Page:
In our last blog post, we revealed a three-part series intended to address the new opinion letters issued by the U.S. Department of Labor on July 1, 2019. The second of these opinion letters, FLSA2019-8, addresses whether paralegals employed by a trade organization are exempt from minimum wage and overtime requirements under Section 13(a)(1) of the FLSA – an issue of admittedly more limited interest, except as to employers of such individuals.
Scenario: A trade organization employs paralegals that engage in non-manual work and receive an annual salary of at least $100,000. Among other duties, the paralegals: keep and maintain records; prepare and distribute notices and reports; assist with bank account, trademark, and real estate matters; maintain the legal department’s budget and assist with annual audits; assist with the formation of new entities; and prepare training seminars.
DOL Opinion: The DOL concluded that the paralegals qualify for the highly compensated exemption from minimum wage and overtime pay requirements which applies when: (1) the employee’s primary duty includes performing office or non-manual work; (2) the employee receives total annual compensation of at least $100,000; and (3) the employee customarily and regularly performs any one or more of the exempt duties or responsibilities of an executive, administrative, or professional employee. 29 C.F.R. § 541.601. In so concluding, the DOL noted that all of the paralegals’ duties are non-manual and the paralegals receive total annual compensation of at least $100,000. Moreover, the paralegals perform one or more duties of an exempt administrative employee, which must be directly related to the management or general business operations of the employer or the employer’s customers. 29 C.F.R. § 541.200(a)(2). These duties are also performed by the paralegals on a customary and regular basis. Accordingly, the paralegals at issue are qualified as highly compensated employees.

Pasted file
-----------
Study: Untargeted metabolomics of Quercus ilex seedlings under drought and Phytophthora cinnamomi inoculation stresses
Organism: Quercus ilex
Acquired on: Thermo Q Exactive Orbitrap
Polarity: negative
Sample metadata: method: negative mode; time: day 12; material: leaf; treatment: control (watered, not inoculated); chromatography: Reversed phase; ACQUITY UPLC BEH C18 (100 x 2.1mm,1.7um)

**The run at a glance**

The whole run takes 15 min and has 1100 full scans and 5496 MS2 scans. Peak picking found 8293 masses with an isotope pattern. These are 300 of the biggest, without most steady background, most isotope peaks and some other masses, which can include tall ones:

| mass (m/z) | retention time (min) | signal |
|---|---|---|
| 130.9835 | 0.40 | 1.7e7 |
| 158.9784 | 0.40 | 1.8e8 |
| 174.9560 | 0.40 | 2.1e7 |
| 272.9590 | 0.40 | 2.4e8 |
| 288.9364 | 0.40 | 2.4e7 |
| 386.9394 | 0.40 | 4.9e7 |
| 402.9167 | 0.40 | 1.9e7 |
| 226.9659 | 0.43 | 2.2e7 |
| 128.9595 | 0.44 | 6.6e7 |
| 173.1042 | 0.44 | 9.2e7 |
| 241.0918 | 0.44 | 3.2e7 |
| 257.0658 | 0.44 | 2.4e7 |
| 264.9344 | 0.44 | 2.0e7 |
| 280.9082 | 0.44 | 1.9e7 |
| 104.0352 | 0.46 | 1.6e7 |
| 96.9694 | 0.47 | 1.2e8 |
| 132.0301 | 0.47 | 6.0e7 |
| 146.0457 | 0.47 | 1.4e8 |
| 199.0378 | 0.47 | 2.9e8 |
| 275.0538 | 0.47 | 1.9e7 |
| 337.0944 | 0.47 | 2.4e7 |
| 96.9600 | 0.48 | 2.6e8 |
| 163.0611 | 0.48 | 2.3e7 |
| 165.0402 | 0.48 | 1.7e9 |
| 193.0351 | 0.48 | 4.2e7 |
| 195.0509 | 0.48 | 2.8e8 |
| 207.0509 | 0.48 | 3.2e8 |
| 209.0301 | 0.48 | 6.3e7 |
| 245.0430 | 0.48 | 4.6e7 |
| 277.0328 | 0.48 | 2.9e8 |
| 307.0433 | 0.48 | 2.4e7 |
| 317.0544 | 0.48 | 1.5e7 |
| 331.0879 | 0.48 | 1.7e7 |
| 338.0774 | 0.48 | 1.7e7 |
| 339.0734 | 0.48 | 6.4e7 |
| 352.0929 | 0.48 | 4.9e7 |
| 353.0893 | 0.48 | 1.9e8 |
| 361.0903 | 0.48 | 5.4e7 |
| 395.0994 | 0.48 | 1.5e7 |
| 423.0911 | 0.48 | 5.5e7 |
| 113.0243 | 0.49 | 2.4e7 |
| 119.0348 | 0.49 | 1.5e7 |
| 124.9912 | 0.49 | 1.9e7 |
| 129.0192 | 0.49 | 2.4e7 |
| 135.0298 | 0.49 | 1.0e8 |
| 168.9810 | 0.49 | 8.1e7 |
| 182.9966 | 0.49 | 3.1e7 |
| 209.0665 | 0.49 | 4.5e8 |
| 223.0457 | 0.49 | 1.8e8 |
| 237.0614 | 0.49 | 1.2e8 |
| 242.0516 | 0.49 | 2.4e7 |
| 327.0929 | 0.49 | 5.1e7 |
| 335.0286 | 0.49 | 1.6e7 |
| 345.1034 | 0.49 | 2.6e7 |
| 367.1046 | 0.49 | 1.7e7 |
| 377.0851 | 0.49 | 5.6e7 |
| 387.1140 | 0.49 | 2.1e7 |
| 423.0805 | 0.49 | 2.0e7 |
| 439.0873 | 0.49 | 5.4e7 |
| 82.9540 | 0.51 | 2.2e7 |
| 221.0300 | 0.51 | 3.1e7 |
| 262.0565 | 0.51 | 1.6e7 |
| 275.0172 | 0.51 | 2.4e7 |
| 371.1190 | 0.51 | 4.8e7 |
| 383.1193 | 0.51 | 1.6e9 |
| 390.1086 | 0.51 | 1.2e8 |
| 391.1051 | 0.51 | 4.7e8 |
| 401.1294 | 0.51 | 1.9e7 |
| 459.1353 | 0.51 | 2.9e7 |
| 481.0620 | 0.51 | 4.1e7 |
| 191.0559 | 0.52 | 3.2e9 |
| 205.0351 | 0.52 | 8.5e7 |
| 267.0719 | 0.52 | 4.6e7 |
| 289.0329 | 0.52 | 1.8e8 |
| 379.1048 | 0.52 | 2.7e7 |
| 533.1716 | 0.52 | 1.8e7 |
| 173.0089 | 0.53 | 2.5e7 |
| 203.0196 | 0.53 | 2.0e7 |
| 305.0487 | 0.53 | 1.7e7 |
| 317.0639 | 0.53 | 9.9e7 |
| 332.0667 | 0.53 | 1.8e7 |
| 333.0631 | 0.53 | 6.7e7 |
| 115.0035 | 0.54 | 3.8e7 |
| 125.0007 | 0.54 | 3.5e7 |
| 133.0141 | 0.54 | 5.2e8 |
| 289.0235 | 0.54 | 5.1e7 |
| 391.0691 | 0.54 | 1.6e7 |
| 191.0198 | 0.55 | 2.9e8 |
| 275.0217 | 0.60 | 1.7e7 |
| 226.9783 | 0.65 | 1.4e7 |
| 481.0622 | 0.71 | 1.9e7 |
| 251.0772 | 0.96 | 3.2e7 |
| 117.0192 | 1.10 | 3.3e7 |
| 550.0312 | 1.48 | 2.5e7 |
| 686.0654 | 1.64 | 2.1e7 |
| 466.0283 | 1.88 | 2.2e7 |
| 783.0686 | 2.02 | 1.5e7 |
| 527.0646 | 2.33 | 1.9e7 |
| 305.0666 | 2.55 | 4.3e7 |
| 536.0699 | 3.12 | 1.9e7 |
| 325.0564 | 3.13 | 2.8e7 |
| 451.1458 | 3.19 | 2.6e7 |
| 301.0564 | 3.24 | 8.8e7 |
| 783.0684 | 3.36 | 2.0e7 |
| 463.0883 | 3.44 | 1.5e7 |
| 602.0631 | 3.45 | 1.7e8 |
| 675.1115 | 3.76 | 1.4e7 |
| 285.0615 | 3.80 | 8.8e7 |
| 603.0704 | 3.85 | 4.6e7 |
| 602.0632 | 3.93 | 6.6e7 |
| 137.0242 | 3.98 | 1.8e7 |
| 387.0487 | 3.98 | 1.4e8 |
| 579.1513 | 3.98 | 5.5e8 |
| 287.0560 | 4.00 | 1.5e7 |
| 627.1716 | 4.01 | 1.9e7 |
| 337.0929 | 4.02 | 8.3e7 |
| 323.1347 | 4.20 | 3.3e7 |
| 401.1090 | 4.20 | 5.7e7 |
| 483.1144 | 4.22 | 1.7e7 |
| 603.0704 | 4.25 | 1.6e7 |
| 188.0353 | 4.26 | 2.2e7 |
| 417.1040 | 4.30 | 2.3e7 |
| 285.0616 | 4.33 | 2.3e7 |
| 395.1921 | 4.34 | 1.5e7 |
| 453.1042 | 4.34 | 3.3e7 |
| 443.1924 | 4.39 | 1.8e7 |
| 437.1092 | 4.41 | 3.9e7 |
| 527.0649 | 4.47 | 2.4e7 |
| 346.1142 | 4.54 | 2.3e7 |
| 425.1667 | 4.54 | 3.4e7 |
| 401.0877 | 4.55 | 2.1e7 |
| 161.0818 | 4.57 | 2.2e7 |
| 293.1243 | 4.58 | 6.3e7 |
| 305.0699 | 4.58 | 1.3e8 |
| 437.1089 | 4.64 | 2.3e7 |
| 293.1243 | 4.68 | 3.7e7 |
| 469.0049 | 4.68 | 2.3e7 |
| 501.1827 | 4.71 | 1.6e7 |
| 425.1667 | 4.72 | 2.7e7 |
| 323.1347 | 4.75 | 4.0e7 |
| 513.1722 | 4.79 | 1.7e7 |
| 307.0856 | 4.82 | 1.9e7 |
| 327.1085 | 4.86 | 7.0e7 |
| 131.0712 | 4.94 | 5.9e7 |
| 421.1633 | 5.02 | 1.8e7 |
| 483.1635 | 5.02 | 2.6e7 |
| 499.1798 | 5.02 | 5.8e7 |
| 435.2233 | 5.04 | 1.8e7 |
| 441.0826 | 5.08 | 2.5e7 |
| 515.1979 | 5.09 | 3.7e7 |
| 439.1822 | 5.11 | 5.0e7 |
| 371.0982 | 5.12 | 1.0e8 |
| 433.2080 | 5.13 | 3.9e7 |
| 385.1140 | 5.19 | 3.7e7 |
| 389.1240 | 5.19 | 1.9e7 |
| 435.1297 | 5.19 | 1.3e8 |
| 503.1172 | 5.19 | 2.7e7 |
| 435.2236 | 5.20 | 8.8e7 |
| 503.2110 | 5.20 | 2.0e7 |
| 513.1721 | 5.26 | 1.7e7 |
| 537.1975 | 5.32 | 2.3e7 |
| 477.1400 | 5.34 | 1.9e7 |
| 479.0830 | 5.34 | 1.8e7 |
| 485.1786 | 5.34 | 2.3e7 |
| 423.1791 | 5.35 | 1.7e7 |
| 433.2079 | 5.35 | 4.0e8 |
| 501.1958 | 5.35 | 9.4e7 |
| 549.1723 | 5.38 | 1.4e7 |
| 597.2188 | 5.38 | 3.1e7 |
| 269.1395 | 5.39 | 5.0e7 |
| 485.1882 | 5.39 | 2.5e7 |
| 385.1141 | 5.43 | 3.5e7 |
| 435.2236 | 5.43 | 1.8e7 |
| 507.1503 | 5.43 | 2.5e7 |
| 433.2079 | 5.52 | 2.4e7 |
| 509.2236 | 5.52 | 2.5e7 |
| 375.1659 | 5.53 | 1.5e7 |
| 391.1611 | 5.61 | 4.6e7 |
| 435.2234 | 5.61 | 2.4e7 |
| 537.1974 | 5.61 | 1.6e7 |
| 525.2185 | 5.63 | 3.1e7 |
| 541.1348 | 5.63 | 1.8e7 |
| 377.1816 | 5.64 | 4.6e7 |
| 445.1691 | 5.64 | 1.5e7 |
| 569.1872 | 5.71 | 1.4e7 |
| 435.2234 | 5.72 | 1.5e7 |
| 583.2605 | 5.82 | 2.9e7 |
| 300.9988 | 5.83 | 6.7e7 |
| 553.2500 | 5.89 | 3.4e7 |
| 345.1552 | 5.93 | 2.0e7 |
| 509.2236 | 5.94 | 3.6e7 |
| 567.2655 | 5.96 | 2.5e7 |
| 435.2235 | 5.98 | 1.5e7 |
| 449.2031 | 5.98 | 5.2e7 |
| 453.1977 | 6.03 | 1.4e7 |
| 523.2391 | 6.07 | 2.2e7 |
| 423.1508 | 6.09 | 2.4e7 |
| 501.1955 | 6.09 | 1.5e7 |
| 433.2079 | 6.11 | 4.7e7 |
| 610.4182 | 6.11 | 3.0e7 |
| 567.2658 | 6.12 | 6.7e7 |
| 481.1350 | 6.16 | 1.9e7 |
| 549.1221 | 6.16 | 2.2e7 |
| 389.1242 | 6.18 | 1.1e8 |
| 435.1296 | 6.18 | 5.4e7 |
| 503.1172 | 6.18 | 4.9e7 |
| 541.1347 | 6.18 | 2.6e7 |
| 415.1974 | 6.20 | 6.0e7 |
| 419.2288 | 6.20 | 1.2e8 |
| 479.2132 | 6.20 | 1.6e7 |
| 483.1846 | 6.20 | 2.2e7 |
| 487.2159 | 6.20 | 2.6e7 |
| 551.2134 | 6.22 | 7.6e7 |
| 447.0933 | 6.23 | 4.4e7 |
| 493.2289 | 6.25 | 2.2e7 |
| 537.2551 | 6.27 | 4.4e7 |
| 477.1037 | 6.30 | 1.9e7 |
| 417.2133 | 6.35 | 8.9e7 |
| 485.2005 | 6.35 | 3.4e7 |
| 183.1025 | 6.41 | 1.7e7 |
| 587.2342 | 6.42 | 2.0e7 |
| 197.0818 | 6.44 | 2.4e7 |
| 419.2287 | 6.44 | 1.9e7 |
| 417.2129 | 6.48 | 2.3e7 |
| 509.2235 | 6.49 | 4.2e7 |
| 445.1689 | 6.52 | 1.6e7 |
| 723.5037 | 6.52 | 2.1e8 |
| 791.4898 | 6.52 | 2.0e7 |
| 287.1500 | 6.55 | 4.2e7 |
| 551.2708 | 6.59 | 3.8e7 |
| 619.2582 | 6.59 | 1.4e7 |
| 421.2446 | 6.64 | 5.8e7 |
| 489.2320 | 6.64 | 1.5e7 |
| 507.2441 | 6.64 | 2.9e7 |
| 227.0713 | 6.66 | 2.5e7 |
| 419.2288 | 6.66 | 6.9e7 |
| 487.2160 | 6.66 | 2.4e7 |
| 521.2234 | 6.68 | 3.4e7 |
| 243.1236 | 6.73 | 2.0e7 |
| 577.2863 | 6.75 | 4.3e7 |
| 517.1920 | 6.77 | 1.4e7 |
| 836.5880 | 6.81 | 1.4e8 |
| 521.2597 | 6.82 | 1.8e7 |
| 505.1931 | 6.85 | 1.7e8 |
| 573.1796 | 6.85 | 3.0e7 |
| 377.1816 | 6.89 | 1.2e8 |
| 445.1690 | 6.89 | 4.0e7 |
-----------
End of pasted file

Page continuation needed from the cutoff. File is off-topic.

Tip for Employers: If you are an employer that employs paralegals, consider whether those paralegals are eligible for the highly compensated exemption from the FLSA’s minimum wage and overtime requirements. If so, take the opportunity to re-classify those employees from non-exempt to exempt and avoid the onerous and complicated obligations imposed by the FLSA! Other employers can use this opinion letter as a reminder that the highly-compensated exemption may be an option for those office employees making over $100,000 and performing at least one exempt duty.
Look out for the third and final post in this series in a few days!